The impossibility of body image objectivity

I’m 5’2.  Currently, I weigh around 114 pounds, ish, maybe more like 117, whatever, I don’t keep track at all, I’m just guessing,  But I once weighed in at 138, which was fine.  This is technically “overweight” on the BMI scale.  When I found out, I was appalled.  Sure, I could stand to lose some weight–and I in fact hated myself for not being able to–but overweight? No way!  I look normal.

This is a phenomena I’ve heard a lot of people talk about.  Our only frame of reference is the mirror.  The person we see looking back at us changes so slowly that we can’t ever see past how normal we look.  Even when we have standardized measures, such as scales and tape measures and body fat percentages to give us objective numbers, and even when we see concrete muscular changes, we still lack a truly objective lens.   We just can’t see everything, and certainly not in a time-sensitive manner.  This fact is exacerbated enormously by internal and external pressures.

I always knew that I wanted to lose weight, and I was always trying.  Still it was not a matter of managing overweight to me, or even of health.  Just vanity.  A couple pounds.   I look… like I always look.  normal. A little bit overweight. And it’s true– here’s a photo of me, not quite at my highest weight, probably around 130 or so, but it’s the best one I can find right now.  I had a whole lot of muscle, I ran long ass distances, and I lifted just as heavy weights as I do now, but no one could ever tell– it was all filled in with body fat.  I also had a bit of a chubby face, which is more visible in the second photo.  In any case, just a couple of pounds, I thought.  I look normal.

Not too bad, eh?  If you like ‘em curvy– goodness, I didn’t even know I was curvy then, just NORMAL–I certainly had something going on.  Looking at this photo now, I see a healthy size six, athletic, curvaceous woman.  I like what I see.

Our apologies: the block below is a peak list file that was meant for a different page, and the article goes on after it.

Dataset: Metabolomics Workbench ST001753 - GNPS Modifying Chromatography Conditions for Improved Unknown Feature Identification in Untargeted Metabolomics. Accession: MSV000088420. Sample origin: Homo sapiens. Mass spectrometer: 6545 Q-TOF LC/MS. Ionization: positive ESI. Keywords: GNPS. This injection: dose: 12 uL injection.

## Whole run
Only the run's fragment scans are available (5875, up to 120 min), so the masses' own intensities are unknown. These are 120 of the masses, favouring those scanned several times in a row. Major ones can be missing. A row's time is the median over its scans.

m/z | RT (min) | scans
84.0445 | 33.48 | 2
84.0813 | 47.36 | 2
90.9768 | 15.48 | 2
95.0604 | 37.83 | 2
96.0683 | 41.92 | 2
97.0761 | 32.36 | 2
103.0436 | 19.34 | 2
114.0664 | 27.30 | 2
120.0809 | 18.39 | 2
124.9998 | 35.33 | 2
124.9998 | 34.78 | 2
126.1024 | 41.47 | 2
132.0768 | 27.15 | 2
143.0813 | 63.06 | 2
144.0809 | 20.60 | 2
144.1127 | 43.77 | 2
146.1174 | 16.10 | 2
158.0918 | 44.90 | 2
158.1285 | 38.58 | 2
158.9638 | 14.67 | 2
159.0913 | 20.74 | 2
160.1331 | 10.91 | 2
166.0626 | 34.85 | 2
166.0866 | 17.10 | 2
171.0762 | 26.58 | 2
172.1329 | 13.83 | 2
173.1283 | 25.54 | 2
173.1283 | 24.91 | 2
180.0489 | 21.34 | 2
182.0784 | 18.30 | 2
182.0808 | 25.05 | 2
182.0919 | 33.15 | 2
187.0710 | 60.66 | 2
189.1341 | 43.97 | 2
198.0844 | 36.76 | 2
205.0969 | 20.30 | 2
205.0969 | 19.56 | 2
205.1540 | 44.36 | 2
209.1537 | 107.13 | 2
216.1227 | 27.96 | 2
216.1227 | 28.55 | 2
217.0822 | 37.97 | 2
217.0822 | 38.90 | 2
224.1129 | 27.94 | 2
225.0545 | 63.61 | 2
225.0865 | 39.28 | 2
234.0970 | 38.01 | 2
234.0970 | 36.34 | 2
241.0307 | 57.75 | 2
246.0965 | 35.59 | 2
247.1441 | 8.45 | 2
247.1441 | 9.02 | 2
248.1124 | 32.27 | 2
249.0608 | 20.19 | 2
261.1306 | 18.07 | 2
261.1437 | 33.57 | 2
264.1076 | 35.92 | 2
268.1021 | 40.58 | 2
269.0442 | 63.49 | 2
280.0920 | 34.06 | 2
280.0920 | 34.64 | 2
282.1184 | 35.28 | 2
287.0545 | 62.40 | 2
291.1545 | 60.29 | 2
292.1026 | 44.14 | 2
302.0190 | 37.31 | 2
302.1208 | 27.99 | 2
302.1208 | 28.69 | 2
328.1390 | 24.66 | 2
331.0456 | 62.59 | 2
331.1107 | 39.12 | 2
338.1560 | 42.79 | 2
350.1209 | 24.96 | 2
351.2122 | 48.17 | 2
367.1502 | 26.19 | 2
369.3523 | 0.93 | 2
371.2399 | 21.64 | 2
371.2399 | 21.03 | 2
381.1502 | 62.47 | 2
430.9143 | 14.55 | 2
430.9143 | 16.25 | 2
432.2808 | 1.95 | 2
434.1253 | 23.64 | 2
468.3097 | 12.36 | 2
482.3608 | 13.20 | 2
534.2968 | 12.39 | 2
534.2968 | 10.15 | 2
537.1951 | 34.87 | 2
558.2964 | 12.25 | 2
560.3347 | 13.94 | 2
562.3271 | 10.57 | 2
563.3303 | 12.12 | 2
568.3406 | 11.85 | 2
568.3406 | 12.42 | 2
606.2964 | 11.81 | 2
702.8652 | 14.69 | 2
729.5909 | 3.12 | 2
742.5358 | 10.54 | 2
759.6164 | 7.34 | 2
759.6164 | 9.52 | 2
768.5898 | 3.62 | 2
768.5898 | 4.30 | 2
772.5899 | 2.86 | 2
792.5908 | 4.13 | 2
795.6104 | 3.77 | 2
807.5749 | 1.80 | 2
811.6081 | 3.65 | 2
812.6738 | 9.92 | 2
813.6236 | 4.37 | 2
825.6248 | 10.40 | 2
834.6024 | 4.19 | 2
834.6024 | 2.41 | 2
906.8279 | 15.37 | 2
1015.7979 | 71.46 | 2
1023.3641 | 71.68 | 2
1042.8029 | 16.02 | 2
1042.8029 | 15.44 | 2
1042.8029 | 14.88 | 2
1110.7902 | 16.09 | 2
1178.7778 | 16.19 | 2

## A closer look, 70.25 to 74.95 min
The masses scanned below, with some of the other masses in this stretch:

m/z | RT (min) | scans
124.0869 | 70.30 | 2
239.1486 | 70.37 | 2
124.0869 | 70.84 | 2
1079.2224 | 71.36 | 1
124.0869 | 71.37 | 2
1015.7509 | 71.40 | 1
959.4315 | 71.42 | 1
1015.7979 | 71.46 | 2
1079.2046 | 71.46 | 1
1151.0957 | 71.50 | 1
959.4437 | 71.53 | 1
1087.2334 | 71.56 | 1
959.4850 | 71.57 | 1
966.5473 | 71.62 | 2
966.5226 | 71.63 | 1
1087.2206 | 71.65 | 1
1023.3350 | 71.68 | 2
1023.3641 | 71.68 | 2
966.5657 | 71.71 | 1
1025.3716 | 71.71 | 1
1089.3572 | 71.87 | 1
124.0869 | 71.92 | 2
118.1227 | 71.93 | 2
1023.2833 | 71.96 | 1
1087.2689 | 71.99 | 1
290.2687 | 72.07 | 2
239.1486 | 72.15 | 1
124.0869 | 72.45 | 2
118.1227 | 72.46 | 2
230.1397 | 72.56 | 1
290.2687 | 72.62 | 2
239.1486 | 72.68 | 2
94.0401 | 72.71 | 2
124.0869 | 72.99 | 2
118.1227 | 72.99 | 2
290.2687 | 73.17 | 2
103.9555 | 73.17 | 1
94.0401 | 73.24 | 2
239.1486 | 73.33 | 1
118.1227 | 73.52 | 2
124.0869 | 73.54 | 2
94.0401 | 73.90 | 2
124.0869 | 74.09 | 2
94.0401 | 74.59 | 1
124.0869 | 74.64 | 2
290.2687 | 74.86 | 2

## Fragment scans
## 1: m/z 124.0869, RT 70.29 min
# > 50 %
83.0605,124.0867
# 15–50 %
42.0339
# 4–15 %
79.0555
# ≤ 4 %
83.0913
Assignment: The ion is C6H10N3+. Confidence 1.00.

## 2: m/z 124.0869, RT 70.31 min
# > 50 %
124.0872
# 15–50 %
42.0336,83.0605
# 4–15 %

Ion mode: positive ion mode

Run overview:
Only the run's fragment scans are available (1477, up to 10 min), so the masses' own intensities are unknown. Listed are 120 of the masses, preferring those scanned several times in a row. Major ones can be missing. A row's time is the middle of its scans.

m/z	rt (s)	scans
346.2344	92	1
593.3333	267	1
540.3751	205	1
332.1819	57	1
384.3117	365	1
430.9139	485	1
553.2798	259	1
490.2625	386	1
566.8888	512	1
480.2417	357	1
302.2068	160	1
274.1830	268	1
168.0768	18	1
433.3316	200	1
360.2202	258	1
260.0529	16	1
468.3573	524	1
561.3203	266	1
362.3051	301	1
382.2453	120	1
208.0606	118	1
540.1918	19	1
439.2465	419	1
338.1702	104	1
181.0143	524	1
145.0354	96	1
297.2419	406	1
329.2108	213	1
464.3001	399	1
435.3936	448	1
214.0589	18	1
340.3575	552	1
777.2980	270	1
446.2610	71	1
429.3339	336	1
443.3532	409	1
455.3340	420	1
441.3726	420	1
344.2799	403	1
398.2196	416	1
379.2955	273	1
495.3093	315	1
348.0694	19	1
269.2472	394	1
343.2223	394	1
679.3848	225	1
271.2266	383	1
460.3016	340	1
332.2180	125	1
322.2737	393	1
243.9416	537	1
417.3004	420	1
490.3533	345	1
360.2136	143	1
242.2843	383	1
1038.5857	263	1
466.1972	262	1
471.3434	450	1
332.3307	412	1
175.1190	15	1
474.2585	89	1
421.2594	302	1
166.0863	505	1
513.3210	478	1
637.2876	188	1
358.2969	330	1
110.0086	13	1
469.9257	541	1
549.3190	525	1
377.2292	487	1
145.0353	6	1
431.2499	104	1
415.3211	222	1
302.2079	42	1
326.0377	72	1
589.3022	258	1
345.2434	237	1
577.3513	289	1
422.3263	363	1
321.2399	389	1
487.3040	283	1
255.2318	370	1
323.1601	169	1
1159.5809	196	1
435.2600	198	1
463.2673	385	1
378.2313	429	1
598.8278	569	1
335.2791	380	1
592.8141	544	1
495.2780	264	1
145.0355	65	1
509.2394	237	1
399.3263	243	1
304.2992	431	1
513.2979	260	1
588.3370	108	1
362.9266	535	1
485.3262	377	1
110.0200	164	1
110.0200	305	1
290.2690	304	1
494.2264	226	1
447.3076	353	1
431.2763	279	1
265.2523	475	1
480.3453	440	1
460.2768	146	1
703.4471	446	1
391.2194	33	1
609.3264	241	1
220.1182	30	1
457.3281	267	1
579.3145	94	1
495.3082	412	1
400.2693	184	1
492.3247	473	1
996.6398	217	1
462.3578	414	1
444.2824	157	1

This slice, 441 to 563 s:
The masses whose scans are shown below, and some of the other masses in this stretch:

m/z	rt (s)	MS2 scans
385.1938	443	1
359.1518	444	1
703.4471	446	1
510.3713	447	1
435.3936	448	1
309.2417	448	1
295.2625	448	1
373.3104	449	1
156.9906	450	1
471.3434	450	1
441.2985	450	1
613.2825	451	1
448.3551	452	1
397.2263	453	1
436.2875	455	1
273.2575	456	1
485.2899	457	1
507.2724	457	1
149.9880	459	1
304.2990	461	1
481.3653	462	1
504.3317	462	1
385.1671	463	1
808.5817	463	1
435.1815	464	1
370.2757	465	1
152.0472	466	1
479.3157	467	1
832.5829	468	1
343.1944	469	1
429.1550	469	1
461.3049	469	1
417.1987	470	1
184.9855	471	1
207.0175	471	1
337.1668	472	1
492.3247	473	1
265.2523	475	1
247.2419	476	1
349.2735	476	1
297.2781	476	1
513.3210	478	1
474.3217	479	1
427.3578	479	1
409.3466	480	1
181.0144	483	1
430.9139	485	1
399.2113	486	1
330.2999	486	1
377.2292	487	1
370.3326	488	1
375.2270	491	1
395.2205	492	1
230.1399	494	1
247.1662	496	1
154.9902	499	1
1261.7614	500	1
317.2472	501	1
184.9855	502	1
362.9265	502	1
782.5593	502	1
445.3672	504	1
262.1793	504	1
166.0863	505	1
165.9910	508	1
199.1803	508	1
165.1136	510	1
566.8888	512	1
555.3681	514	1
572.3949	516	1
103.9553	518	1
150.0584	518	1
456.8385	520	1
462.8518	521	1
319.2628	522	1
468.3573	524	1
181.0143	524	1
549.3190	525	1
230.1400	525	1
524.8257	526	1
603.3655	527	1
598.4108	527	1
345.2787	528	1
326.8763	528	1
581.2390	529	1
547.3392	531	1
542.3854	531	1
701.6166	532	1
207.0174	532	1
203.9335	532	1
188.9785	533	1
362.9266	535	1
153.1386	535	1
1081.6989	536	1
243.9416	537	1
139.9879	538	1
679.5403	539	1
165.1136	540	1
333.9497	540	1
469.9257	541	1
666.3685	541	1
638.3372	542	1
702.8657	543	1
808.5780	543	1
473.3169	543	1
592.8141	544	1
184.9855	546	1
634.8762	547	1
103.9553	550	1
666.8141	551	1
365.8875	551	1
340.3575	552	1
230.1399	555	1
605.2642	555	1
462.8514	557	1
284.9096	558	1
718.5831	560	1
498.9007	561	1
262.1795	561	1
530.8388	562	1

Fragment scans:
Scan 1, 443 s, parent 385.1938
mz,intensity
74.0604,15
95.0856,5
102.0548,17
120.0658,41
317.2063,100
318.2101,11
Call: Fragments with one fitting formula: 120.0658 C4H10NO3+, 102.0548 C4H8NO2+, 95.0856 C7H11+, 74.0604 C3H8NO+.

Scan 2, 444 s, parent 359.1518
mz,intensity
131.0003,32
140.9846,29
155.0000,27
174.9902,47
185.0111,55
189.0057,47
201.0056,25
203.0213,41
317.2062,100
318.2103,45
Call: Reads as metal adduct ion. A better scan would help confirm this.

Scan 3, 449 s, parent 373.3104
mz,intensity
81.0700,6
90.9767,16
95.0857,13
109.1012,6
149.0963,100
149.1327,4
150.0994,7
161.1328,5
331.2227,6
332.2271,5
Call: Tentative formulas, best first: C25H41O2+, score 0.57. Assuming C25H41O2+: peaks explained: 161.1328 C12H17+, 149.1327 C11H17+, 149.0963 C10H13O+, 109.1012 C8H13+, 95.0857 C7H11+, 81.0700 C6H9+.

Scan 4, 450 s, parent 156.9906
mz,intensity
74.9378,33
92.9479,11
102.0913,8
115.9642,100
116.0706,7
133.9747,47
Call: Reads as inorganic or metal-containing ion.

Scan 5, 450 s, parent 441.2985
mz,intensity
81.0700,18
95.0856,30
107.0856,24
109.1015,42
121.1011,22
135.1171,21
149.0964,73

But I also look at photos where my larger spots are more obvious and think: “God I was big.“  (I’m sorry, this is society’s fat phobia reaching it’s ugly hand into my psyche.)

My dramatic weight loss occurred about 18 months ago.  As I mentioned before, throughout the whole period everyone expressed their concerns, and my pants kept getting bigger and bigger, and I couldn’t pinch as much fat on my hips as I had been able to before, but it didn’t really make a difference.  I couldn’t really see the difference.  I definitely felt more confident about my appearance than in my old body, but other than that I didn’t really have perspective on what I looked like to other people.  To me, it was just normal. And I was, of course, “a few pounds away.”


Yeah, haha, laugh it up– they’re both ridiculous photos.  But I chose them because they show, as best as any photo I can find, the differences in my body.  I recognized some of these differences at the time, but many I did not.  For example, I knew that you could see the muscles in my arms and my legs and my abs, and I loved it.  I knew that my breasts shrunk considerably, too.   I was willing to make that sacrifice.  I also knew the ribs in my back were visible when I bent over.  Some things I didn’t know were that my hands had gotten a bit gnarly, that the width of my shoulders basically disappeared, my legs looked really fucking thin from different angles, and that my collar bones were prominent.  I just didn’t see a lot of changes because they happened so slowly, and they happened in places I didn’t know to look.  My body was drastically different from the time of the first photo to the time of the second two photos.  But I never really felt it.  I looked n o r m a l.

What’s more, at every single stage I could always “stand to lose a few pounds.”  This applied at 138, and it applied at 108.  I always pinched my inner thighs and thought– “Sarah Jessica Parker doesn’t have fat there, and she’s healthy, so clearly I can do the same thing” — … Ridiculous.  Look at me.  Do I look like I could have lost another pound in that final picture and still have been healthy looking?  Attractive?  I don’t know.  Not from my perspective.  Not now, anyway.

When I got down to around 108, a friend of mine told me that he used to find me sexy but didn’t anymore.  I was devastated.  I couldn’t win.  I can’t be attractive when I’m big, and I can’t be attractive when I’m small, and goodness can’t people tell I’m always a flawed body?

Which I guess is what it all boils down to.  It is possible to have objective measures.  And I know that it is easy to observe concrete changes, such as muscle emergence.  These are things worth celebrating!  Huzzah!  But when we live in a world in which our feelings about our bodies are determined before we even get an objective look at them, when we are never perfect, when we are watching ourselves change in the mirrors so closely that we actually miss the big picture, we are viewing the world through a legitimately fucked up lens.